It’s pretty weird for me to be writing about Shakespeare in Prince Edward County. I’ve been going there for years to visit but I never would have considered it a place to see theatre. But along with my own transition into someone who visits the county more than once a year, comes the transition of Festival Players, a staple in county theatre, into a company headed by Stratford’s Graham Abbey. This signals big changes for Festival Players and Prince Edward County.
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Currently A Midsummer Night’s Dream is the Shakespeare show I have seen the most versions of. I have seen it done with punk faeries, I’ve seen it in the 1920s, and I’ve performed it with a yoga ball set to name a few. I love this show so much and I was ecstatic to be given to opportunity to experience the Globe Theatre’s re-imagining of it this year.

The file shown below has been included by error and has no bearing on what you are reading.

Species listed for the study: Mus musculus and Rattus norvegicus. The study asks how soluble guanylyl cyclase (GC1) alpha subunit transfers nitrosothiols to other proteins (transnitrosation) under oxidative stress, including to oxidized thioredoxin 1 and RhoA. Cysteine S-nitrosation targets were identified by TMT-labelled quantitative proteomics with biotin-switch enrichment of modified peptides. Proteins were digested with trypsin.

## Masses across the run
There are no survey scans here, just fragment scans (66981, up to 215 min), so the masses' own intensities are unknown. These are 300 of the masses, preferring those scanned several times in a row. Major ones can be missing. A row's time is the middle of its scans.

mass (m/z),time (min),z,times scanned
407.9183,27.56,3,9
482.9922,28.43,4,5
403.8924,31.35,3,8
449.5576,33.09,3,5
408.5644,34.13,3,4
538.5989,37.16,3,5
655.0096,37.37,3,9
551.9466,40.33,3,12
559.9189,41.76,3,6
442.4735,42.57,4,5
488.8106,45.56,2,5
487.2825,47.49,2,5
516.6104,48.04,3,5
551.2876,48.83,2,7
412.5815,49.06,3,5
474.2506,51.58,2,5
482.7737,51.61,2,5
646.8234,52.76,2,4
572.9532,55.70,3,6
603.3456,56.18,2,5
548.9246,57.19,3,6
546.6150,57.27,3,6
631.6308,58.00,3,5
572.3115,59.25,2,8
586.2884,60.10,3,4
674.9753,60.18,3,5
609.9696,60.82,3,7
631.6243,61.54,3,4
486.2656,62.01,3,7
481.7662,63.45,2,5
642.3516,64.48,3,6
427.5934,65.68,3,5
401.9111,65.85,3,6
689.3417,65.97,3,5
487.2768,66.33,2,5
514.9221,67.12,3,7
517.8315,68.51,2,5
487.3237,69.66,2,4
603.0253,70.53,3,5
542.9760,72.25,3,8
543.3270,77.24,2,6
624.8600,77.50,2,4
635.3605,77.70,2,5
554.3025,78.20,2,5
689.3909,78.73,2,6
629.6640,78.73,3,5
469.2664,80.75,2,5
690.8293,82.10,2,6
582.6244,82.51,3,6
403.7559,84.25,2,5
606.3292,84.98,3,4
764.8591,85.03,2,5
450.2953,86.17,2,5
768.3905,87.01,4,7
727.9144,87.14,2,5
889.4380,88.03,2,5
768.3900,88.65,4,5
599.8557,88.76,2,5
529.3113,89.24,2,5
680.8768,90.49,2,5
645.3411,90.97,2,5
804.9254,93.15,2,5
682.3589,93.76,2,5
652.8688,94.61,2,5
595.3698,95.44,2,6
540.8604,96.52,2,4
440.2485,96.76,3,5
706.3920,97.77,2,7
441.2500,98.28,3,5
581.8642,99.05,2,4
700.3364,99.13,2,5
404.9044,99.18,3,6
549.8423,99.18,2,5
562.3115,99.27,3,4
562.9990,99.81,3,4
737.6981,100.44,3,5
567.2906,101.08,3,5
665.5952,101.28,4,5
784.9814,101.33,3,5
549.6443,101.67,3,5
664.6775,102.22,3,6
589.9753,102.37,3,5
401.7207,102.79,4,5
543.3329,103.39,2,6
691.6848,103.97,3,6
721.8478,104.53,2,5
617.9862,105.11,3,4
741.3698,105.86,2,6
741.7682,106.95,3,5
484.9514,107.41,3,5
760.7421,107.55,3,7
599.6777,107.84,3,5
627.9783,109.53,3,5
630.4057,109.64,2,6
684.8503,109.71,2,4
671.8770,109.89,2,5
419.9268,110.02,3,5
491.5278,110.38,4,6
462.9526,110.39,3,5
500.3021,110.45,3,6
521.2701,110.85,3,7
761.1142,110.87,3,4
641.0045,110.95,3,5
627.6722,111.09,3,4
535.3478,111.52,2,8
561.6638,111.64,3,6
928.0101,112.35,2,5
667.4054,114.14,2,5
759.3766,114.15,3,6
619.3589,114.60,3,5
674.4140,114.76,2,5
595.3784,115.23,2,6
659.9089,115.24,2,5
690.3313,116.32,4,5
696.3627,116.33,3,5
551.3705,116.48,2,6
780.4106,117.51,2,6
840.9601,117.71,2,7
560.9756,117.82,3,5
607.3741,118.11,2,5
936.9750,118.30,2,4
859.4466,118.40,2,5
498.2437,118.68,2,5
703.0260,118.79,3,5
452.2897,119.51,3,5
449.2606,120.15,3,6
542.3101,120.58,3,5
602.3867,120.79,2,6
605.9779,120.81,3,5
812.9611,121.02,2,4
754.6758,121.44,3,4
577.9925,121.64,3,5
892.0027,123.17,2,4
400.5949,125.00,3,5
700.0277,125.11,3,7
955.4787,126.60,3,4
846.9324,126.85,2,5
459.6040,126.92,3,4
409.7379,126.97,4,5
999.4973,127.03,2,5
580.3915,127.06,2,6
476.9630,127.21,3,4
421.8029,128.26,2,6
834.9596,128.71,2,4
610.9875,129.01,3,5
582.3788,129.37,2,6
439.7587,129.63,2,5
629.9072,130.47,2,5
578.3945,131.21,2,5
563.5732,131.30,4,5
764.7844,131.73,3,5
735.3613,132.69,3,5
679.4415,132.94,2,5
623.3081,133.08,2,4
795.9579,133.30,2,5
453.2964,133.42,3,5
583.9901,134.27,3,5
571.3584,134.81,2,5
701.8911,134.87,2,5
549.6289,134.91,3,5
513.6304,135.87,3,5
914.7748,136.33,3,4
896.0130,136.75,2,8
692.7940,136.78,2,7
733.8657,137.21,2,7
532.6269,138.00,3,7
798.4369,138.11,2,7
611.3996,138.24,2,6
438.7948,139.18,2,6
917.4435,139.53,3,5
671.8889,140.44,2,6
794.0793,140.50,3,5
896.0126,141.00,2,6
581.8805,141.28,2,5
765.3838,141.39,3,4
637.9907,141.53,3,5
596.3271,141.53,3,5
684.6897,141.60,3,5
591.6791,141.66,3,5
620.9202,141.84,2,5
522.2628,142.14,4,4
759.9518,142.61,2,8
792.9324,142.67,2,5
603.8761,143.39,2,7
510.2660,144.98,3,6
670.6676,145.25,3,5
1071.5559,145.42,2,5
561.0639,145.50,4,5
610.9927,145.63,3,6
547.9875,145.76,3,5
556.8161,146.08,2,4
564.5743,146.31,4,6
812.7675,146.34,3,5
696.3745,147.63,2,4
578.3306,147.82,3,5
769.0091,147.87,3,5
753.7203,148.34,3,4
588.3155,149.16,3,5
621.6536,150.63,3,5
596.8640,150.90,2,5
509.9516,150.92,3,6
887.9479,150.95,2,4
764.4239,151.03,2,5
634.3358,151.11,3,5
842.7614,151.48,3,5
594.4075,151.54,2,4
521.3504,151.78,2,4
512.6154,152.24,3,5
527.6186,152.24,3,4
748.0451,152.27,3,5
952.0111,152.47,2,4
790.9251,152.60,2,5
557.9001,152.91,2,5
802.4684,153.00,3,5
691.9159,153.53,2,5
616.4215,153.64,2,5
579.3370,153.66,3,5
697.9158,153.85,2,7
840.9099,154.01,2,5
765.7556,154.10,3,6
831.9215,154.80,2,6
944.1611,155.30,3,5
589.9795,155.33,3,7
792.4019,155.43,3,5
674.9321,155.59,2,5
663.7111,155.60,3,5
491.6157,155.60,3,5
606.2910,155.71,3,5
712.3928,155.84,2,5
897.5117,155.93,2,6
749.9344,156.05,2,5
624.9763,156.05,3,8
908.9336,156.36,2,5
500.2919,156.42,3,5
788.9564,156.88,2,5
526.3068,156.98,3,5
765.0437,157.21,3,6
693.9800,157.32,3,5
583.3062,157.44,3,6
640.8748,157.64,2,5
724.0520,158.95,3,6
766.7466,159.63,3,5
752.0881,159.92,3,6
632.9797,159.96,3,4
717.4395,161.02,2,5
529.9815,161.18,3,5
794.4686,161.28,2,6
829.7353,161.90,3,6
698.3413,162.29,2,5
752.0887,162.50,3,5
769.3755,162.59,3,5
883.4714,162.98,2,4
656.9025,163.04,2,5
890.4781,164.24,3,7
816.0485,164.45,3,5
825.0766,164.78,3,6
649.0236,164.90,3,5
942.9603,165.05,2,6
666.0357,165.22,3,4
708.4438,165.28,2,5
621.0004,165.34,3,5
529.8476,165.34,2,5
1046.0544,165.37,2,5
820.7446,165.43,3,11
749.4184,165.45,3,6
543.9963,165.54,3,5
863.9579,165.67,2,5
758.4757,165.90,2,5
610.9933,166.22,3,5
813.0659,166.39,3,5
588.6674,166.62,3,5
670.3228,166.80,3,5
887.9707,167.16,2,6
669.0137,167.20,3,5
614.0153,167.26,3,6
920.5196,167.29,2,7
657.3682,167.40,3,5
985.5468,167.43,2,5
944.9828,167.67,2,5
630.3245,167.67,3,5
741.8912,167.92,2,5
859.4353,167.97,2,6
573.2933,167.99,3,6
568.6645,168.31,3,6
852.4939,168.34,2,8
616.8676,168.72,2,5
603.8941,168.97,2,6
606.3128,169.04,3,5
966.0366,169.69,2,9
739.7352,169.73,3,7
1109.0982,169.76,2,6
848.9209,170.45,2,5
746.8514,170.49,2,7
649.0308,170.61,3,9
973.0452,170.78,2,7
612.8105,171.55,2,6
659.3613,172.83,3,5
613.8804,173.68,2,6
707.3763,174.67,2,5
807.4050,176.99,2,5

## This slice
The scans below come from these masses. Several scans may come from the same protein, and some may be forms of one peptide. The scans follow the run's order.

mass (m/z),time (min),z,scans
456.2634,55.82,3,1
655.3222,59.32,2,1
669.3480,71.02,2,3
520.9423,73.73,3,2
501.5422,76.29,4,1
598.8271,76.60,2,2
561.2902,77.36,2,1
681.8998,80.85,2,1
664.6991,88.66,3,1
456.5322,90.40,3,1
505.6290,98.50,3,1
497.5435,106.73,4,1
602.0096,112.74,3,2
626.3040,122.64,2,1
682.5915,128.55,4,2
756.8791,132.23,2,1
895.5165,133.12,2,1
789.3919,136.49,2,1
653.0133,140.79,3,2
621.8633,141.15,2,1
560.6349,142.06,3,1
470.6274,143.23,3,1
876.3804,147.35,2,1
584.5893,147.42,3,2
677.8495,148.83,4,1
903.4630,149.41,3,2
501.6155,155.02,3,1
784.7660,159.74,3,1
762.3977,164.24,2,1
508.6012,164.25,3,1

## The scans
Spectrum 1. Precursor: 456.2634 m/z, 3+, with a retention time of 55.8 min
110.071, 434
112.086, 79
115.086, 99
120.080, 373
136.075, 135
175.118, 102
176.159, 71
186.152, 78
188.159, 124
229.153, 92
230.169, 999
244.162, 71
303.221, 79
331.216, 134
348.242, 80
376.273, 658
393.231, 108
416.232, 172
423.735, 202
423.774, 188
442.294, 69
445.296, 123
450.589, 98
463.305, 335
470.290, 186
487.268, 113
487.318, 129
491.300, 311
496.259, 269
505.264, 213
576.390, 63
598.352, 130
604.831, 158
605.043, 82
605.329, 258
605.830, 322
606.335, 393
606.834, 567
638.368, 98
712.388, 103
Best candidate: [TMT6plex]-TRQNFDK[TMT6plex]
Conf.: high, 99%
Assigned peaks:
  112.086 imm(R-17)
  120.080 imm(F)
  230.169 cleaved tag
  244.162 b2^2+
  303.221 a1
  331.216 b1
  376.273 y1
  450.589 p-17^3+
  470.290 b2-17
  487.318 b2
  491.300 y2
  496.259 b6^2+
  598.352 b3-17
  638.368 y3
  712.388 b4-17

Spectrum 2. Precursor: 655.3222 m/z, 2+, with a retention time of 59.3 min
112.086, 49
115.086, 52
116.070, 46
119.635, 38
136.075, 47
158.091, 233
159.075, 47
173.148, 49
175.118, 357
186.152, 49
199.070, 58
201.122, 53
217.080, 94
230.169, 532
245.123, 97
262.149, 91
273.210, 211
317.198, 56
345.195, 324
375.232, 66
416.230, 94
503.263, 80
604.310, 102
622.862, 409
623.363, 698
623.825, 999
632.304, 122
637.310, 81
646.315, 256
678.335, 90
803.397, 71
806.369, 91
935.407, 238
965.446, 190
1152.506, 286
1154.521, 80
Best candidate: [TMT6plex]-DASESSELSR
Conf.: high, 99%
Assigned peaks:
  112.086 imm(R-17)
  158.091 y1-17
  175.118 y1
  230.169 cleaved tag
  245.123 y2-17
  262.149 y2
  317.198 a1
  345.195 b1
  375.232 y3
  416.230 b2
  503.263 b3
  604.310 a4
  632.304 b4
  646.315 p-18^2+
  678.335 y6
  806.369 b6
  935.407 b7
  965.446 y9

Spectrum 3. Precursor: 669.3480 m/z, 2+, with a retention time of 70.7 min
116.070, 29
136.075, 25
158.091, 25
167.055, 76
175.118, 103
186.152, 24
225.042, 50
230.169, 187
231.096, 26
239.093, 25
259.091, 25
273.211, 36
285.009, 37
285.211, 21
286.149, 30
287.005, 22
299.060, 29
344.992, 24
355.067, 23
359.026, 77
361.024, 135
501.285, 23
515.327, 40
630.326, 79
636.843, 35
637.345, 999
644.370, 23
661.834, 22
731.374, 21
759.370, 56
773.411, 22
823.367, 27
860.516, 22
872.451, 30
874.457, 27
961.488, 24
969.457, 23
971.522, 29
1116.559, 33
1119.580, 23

Emma Rice’s debut as artistic director at the Globe presented a Midsummer which I would describe as a cross between Baz Luhrmann’s Moulin Rouge and a Bollywood movie. It was full of colour and momentum and flash. Rice’s Midsummer sparked a lot of conversations about the Globe’s purpose in the theatre world at large and about how Shakespearean shows should or should not be presented.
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